Former employees files lawsuit against Google for discrimination against women in pay, promotions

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California/United States, September 15: Three female former employees of alphabet Inc’s Google filed a lawsuit on the company on Thursday blaming the company of discriminating against women in pay and promotions. According to reliable sources, the lawsuit was filed in California state court in San Francisco. As a result, Google faces an investigation by the United States Department of Labor into sex bias in pay practices.

It is the first time that the lawsuit would make class action sex bias claims against Google but is only the latest instance of a major tech company being accused of discriminating against women. The Department of Labor sued Google in January claiming that it paid white men more than women and minorities with similar job. According to official reports from the Qualcomm in 2016, Microsoft and Twitter faced sex bias lawsuits and it was settled for $19.5 million.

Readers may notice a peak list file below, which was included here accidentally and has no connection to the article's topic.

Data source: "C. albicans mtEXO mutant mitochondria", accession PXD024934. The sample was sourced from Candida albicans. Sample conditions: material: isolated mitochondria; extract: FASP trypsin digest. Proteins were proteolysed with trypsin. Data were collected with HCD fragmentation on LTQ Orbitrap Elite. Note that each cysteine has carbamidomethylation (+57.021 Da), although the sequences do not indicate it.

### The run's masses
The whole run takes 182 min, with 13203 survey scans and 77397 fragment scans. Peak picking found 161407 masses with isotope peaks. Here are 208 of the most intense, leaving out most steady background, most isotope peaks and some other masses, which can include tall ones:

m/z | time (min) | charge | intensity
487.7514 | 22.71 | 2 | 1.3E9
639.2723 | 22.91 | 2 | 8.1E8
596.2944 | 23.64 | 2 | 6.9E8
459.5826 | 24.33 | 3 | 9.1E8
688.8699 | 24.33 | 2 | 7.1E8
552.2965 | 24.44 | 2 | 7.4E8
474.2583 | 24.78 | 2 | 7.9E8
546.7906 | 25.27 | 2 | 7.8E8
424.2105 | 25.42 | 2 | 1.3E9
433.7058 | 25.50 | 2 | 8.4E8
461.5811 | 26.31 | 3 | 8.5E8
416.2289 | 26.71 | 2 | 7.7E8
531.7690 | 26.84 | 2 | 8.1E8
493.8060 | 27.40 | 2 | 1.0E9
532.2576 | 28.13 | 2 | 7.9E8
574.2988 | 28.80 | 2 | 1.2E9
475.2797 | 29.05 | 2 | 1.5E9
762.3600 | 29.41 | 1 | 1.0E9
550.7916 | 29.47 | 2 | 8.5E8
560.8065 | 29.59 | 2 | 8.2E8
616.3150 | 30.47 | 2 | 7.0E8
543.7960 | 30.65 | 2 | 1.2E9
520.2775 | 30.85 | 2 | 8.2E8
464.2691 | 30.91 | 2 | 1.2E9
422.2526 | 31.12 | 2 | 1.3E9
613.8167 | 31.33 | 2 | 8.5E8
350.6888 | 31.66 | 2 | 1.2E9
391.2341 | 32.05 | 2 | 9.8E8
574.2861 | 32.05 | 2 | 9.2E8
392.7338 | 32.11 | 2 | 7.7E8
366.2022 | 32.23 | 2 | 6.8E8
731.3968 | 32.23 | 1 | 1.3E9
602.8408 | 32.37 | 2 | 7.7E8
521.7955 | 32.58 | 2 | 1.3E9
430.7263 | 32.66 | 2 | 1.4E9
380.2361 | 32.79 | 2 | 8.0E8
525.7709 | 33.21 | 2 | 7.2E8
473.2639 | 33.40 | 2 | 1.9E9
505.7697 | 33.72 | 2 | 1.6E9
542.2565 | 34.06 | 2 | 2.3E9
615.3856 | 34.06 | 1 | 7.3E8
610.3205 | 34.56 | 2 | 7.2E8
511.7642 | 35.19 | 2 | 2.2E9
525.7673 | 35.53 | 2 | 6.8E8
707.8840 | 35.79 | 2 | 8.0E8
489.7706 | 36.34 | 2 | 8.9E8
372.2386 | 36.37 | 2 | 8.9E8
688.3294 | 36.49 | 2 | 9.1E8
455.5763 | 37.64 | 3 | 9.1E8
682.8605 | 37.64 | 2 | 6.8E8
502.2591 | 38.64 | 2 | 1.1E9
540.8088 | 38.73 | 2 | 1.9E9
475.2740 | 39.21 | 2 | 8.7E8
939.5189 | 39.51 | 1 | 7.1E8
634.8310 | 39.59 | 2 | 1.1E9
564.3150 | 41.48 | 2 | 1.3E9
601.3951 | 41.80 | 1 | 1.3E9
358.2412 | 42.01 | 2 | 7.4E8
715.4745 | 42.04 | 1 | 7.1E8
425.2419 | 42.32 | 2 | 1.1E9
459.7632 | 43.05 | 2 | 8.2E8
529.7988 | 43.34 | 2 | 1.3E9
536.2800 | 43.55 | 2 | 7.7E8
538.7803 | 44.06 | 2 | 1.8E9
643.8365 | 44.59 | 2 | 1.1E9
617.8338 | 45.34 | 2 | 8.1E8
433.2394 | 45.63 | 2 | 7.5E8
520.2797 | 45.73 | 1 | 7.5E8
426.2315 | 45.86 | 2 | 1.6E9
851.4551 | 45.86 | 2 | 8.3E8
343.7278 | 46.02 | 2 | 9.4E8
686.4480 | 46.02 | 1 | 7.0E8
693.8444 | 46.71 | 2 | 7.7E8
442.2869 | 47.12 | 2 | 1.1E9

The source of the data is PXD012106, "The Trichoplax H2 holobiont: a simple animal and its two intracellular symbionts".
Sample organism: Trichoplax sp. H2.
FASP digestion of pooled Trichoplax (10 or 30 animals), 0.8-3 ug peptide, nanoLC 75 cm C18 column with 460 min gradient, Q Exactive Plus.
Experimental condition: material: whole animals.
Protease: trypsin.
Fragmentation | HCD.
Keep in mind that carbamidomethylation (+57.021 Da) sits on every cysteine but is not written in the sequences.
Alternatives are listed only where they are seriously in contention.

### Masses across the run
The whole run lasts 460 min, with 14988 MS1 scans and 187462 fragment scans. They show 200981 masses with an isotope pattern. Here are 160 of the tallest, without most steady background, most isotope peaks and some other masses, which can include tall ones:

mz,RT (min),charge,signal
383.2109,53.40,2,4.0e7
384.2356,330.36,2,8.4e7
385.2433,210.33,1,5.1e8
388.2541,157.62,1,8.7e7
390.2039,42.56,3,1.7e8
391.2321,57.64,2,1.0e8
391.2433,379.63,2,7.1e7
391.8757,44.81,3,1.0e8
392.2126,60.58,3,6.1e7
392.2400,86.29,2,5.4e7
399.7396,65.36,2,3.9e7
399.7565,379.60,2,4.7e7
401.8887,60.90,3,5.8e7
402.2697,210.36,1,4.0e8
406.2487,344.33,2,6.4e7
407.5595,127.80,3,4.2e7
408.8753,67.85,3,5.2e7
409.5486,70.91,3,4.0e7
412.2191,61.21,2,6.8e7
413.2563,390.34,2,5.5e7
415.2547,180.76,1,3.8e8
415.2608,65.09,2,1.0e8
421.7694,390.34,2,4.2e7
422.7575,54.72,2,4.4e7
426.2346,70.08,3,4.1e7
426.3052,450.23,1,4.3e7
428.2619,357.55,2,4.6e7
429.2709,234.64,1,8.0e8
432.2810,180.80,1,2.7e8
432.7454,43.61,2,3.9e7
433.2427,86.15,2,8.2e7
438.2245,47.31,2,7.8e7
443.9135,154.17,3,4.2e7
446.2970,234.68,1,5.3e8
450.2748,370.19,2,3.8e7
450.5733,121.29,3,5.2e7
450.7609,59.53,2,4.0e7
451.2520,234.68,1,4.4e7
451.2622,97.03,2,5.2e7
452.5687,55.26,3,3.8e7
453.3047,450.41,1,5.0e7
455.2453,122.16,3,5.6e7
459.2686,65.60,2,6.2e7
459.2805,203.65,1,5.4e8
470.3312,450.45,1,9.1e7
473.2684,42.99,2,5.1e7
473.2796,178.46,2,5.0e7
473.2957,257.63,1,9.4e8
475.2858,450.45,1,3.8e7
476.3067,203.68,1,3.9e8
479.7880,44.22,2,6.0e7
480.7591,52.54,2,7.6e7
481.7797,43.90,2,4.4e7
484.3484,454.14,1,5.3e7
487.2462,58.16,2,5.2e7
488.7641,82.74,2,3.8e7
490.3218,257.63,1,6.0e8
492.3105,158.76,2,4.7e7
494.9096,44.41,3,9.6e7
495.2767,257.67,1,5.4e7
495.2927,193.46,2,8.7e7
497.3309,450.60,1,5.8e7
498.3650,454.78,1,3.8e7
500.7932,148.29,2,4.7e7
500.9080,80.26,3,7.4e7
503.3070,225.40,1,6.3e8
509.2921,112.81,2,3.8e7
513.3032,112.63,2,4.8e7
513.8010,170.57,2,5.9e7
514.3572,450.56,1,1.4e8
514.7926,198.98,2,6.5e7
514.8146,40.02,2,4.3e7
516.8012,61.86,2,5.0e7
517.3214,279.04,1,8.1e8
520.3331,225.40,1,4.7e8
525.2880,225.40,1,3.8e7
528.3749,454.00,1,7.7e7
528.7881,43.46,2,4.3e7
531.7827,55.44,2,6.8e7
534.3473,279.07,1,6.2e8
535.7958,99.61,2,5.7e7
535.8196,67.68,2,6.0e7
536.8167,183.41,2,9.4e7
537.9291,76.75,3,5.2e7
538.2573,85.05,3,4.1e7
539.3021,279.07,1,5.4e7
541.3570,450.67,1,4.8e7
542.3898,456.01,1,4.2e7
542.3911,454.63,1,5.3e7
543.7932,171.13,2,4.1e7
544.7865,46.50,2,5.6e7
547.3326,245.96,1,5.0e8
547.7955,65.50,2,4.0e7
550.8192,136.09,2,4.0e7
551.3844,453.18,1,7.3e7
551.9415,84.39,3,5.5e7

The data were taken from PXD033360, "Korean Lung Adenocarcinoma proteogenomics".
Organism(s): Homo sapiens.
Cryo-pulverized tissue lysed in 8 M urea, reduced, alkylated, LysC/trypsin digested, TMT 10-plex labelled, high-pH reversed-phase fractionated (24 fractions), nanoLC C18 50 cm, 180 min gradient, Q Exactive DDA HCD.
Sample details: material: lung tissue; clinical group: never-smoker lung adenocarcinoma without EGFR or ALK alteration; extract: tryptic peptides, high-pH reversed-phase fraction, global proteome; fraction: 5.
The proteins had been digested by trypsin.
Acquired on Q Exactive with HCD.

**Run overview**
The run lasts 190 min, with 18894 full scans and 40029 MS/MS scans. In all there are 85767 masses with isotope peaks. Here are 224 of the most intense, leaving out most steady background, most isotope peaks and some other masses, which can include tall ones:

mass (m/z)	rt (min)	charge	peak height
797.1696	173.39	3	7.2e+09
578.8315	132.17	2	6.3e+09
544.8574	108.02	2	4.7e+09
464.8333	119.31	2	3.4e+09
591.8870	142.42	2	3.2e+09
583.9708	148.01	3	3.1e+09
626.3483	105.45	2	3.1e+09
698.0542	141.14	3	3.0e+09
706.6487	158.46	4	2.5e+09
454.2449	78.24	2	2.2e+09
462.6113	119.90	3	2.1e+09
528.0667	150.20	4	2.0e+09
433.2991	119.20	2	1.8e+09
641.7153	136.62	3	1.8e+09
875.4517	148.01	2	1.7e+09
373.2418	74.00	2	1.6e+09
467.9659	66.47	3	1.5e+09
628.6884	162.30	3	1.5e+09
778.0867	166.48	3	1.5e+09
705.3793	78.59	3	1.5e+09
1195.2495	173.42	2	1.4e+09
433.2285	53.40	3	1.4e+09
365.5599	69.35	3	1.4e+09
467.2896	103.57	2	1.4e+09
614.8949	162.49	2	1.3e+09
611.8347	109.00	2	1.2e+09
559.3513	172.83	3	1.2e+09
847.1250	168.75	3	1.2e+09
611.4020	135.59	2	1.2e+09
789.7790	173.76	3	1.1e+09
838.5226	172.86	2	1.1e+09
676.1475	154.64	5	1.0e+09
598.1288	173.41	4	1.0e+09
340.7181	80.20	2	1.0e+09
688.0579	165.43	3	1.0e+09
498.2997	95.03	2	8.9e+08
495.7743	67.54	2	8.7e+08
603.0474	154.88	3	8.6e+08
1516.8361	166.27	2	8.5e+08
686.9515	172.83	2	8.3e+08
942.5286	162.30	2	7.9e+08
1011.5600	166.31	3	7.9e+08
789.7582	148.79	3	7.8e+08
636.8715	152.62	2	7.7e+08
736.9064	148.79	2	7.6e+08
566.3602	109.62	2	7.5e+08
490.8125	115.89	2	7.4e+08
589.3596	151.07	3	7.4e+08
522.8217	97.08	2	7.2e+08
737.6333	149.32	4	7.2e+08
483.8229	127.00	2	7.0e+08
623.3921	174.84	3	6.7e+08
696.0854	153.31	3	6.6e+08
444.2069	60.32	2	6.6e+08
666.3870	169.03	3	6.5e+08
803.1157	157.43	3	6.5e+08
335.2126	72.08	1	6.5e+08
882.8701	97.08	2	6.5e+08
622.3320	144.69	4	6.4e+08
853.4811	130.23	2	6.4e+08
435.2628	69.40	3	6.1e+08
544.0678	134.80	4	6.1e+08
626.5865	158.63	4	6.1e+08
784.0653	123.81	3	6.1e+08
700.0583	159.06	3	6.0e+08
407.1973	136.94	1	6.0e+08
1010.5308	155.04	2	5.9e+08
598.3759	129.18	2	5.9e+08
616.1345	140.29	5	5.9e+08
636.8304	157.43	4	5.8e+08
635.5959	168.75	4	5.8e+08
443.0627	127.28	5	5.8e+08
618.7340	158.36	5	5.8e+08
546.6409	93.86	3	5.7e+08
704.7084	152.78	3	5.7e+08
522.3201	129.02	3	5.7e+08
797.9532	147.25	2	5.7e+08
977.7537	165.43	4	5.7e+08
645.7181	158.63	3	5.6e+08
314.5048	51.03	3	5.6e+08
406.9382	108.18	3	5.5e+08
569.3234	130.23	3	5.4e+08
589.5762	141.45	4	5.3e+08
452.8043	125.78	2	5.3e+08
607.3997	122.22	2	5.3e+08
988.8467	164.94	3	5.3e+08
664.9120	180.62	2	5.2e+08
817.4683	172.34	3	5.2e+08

According to media sources, the plaintiffs in the lawsuit filed on Thursday are a former Google software engineer, a former communications specialist and a former manager who worked in various roles at the Mountain View, California-based company. They said that Google pays women in California less than men who perform similar work, and assigns female workers jobs that are less likely to lead to promotions.

Kelly Dermody, a lawyer for the women said that “While Google has been an industry-leading tech innovator, its treatment of female employees has not entered the 21st century.” Gina Scigliano, the Google spokeswoman however denied the accused claims and said that “Employment decisions are made by hiring and promotion committees, and are vetted to make sure there is no gender bias.If we ever see individual discrepancies or problems, we work to fix them, because Google has always sought to be a great employer, for every one of our employees.”

However, the plaintiffs said that Google violated the California laws requiring equal pay for similar work and prohibiting unfair and unlawful business practices. The former employees seek to represent a class of women who worked at Google in California over the last four years.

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